Adrian situated the fragmentation and user experience issues more broadly. The mobile network operators are old fashioned telcos, and do things very slowly. They have this GPS platform; they’re all able to do this and none of them have productised it particularly well at all.
They did a very bad job in their media deck and they had years and years lead-time to get it right! Then along comes Apple, puts a good media deck on their network and gets it right, with Nokia following close behind them. That will change things and there will be a real fight, Adrian predicted. Who owns the location data – is the operator or someone else? Whoever controls the location data will be the one who wins the war and takes the margin on this, he predicted.
Technically it’s been possible for over ten years for the operators to know where you are, by triangulation and other means, Felix concurred. But the operators just saw it as a way of retaining customers, which totally misjudged the nature of this kind of service which grows in value when you can use it with all your friends, not just your friends on the Vodafone network. That was their fatal mistake.
Power moves to the edge…
But new technologies have changed this, Felix said. Now the power really is moving to the edge: with GPS phones, with third-party providers like Skyhook who provide the wifi databases, and you now have the crunching power in the phone itself. The context is really here in the phone, not in the network – calendaring, who is close by, how many of your friends are in the room.
Like with Nokia Maps, he explained, you don’t need to build something into the *highways* to see if there’s a traffic jam, because if you have enough people using Nokia Maps you can see how fast they move and if they’re all slowing down, then there’s a traffic jam..
Andrew remarked that on a recent trip to the States, he discovered that AT&T were considering scrambling their user cell ID info so that Google couldn’t use it. But Rummble use Skyhook, Google Gears and Google Maps, so they’re not dependent on the operators. Adrian added that wifi networks are also distintermediating the operators. Yet more mounting evidence of the coming battle in this space…
Business in the here and now
Dan from Sponge wasn’t convinced the pot of gold is Yellow Pages. But, he asked, how can the fragmented world of location based services present something simple and attractive to the Slug & Lettuces and Heinekens of this world? Adrian replied there’s a massive difference between whether you’re doing search or display advertising.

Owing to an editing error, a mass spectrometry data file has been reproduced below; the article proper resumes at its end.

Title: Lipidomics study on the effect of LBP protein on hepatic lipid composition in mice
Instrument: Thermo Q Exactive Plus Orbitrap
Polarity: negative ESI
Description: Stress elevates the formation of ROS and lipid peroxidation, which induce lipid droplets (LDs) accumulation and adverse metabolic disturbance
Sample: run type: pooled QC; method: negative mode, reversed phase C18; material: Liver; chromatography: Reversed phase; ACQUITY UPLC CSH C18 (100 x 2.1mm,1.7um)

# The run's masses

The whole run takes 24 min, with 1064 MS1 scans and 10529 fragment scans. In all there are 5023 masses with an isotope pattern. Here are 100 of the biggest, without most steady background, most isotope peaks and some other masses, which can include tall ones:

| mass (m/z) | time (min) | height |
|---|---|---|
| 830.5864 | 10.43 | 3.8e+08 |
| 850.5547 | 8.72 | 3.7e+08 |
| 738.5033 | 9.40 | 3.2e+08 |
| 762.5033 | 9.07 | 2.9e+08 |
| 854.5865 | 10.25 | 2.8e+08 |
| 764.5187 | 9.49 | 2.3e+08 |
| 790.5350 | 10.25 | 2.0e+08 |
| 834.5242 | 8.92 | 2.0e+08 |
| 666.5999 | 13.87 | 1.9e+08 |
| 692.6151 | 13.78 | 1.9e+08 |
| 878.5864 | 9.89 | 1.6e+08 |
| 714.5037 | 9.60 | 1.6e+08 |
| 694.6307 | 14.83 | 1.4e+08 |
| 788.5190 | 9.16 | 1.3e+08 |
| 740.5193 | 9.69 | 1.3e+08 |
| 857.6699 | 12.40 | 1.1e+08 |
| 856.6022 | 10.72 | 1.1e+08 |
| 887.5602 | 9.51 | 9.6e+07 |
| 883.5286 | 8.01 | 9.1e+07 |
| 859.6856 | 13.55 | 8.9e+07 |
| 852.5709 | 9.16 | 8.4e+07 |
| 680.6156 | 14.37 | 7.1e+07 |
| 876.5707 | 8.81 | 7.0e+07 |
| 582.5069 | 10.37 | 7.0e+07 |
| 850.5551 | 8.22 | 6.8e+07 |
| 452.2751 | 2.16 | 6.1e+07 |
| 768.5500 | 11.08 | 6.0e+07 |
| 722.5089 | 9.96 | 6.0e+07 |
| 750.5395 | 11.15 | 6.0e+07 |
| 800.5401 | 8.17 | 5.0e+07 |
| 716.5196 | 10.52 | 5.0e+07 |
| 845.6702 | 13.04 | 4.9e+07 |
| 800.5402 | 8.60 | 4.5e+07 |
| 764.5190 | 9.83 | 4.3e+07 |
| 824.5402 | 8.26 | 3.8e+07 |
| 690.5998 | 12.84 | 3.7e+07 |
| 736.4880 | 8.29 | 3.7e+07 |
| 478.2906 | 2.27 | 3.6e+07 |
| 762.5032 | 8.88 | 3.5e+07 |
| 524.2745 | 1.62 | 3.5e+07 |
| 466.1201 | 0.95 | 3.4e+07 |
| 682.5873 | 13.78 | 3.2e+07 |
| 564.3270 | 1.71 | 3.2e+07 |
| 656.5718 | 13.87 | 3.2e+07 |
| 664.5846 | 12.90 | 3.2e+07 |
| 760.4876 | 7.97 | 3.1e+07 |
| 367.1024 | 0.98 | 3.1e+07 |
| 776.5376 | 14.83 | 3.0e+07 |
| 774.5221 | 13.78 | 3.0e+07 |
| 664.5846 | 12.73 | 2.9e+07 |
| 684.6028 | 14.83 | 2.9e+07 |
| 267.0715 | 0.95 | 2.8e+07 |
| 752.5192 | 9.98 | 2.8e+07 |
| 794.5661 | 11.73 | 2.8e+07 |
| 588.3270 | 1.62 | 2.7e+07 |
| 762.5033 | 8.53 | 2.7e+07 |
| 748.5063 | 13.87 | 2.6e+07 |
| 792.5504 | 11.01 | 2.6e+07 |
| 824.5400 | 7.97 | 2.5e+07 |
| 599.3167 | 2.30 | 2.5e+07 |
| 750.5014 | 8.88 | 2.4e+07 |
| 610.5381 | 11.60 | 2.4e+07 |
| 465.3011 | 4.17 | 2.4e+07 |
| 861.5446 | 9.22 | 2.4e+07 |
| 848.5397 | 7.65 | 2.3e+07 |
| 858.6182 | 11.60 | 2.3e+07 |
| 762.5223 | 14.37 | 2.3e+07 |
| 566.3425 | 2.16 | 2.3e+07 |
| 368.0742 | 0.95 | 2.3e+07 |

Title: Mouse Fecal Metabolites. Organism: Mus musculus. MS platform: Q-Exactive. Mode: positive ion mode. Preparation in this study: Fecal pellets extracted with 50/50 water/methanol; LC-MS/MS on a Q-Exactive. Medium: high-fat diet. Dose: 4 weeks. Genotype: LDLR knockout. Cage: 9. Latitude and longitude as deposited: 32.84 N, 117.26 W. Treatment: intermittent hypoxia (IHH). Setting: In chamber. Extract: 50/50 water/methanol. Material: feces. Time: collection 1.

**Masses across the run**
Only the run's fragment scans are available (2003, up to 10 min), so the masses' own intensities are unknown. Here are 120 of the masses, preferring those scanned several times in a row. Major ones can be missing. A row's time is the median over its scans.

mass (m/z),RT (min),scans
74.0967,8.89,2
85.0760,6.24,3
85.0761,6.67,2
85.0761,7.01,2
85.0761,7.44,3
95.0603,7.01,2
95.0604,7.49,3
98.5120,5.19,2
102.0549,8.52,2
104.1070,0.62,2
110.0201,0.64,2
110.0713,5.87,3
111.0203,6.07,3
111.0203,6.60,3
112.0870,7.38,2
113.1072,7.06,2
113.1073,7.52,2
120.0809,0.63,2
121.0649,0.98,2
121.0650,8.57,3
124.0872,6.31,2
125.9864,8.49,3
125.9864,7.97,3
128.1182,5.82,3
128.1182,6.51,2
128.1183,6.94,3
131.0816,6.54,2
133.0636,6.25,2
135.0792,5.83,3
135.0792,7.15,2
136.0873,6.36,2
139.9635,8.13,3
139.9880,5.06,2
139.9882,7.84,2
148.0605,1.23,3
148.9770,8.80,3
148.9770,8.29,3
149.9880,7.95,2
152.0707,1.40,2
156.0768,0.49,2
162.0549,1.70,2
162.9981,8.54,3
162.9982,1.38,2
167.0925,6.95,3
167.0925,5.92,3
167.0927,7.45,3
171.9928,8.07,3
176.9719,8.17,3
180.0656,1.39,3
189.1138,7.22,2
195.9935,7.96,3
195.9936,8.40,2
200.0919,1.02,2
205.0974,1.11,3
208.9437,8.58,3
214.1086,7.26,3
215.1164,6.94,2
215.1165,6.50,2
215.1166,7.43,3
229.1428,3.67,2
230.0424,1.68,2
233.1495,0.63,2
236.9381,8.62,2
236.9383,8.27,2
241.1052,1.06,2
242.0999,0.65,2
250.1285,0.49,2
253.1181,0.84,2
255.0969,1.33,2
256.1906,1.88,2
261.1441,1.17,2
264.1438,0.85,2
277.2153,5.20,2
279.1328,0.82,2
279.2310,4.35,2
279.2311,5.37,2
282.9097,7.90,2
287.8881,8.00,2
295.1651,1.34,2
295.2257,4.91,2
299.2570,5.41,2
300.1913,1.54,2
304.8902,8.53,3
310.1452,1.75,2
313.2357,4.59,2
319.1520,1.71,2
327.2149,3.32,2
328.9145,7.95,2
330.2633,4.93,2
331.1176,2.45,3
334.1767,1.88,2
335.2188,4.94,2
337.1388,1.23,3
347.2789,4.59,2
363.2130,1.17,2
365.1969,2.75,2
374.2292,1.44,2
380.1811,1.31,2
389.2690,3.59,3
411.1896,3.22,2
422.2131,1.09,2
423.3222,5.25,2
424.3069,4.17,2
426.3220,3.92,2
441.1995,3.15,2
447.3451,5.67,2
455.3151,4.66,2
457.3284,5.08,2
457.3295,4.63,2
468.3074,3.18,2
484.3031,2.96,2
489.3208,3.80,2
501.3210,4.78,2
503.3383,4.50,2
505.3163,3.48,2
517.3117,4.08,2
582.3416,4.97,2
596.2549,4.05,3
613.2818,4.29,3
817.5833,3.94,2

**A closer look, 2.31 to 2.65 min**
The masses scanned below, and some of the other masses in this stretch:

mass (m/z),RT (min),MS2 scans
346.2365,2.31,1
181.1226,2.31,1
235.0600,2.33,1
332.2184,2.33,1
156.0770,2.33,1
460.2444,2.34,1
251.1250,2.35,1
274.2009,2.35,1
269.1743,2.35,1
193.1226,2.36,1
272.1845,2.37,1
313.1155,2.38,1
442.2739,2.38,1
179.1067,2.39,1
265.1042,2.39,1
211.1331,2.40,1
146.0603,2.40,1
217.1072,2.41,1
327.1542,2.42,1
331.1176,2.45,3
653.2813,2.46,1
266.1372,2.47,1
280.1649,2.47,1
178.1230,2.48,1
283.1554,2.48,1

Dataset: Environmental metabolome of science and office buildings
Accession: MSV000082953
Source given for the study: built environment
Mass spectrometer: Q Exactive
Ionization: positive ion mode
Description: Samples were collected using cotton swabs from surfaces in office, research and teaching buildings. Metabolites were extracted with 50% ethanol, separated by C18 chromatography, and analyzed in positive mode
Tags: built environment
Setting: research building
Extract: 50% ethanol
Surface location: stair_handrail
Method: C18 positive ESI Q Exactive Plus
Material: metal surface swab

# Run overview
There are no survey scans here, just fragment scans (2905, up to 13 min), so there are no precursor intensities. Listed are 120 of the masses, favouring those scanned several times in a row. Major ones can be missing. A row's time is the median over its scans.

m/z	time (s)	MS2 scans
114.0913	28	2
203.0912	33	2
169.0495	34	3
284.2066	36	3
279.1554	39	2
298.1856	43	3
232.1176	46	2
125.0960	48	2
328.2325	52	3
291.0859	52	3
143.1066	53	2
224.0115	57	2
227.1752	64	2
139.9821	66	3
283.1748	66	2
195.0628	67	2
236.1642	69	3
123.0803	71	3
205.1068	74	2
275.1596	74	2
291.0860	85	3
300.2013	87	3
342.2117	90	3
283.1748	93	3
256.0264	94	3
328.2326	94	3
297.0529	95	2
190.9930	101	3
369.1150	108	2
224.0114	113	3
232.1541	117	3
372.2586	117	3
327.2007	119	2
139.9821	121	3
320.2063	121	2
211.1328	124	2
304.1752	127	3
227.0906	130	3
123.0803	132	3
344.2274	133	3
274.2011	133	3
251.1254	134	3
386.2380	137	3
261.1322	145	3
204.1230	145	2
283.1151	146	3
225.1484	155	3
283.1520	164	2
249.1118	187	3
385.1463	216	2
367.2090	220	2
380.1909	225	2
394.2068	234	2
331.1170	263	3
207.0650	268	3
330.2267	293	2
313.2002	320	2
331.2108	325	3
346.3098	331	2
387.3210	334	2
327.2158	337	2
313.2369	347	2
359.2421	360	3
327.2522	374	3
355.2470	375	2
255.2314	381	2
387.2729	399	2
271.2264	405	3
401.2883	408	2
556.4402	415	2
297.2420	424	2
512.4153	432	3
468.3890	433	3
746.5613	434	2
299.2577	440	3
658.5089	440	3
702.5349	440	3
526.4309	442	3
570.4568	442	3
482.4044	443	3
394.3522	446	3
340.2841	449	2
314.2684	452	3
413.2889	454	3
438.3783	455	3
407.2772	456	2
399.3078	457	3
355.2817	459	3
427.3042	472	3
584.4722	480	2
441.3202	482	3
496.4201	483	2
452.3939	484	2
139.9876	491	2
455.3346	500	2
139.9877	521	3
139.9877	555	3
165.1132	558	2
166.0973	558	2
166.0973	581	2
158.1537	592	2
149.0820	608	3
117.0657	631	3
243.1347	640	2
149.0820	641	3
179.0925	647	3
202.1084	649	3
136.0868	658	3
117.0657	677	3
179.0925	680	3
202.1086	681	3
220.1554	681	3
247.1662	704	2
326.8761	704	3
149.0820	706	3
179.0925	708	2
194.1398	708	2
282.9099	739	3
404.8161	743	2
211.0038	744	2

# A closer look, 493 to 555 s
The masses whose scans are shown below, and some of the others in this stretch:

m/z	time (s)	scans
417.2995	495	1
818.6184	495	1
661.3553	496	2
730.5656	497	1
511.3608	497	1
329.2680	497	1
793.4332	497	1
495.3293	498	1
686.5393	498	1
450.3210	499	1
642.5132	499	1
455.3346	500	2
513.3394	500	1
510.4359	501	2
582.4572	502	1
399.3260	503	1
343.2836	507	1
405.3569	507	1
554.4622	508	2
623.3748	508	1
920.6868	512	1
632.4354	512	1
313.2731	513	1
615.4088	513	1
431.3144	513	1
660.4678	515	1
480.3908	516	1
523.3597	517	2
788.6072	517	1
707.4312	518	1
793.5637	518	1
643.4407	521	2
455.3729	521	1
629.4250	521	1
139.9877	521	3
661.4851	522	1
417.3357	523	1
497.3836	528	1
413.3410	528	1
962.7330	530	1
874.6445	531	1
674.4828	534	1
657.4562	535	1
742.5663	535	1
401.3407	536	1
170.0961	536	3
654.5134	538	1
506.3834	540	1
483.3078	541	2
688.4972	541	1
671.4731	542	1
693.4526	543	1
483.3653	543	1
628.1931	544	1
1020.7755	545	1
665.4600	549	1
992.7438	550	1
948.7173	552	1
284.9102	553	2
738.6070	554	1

With talk turning again to marketing budgets, Adrian encapsulated the barriers currently facing marketers in the location-based space – you need to give media campaign planners enough scale so that they can organise their budgets. In turn, he asked, what premium is there on location?
Such scale in location based services has not currently been achieved, the panel agreed, and clearly no one had all the answers. But I’ll wager some of the companies involved in this absorbing discussion will play a part in changing that.
Merging physical and digital space
While the business development side of LBS is getting interesting, it’s all a million miles from the work of Proboscis and their ilk. But Felix Petersen said that truly locative media will facilitate some amazing things; people will not change, but outcomes will. And this very week (until this Sunday Friday 24th October!) another quite remarkable London-based urban mapping and discovery project is underway.
This time locative authoring and the “public based commons” is getting an accessible game-play twist, with the individual (but collective) mapping out of the answer to a question that players must solve by getting involved in discovering hidden objects and mapping them by GPS.
Utilising Twitter, mobile blogging and GPS, it’s the work of Moblog co-founder Alfie Dennen (in association with Demos, HomeMadeDigital and TED), whose objective is to unlock the urban “noticer” in all of us within a fun, engaging scenario, whilst also raising awareness of the XDRTB campaign started by photographer James Nachtwey which is highlighting the ravages of drug-resistant tuberculosis. As it happens, Alfie is also speaking at our next evening panel ‘MoSo Rising’ on November 11th.
The occurrence of these two separate events in the same fortnight in London was not consciously pre-planned, I promise. But it’s certainly something to be noted, or should I say “noticed”. One thing’s for sure – Felix Petersen was dead right to say the merging of real-life and digital location is starting to move in from the edges. The clue is in the patterns emerging. Better watch out…
[NB: Really, this is just a fraction of what was covered in this event. I especially recommend Mjelly’s post for coverage of the event’s first half. I’ll update this post next week with a link to the podcast when it’s released]
[NB 2: cross-posted on my Chinwag blog]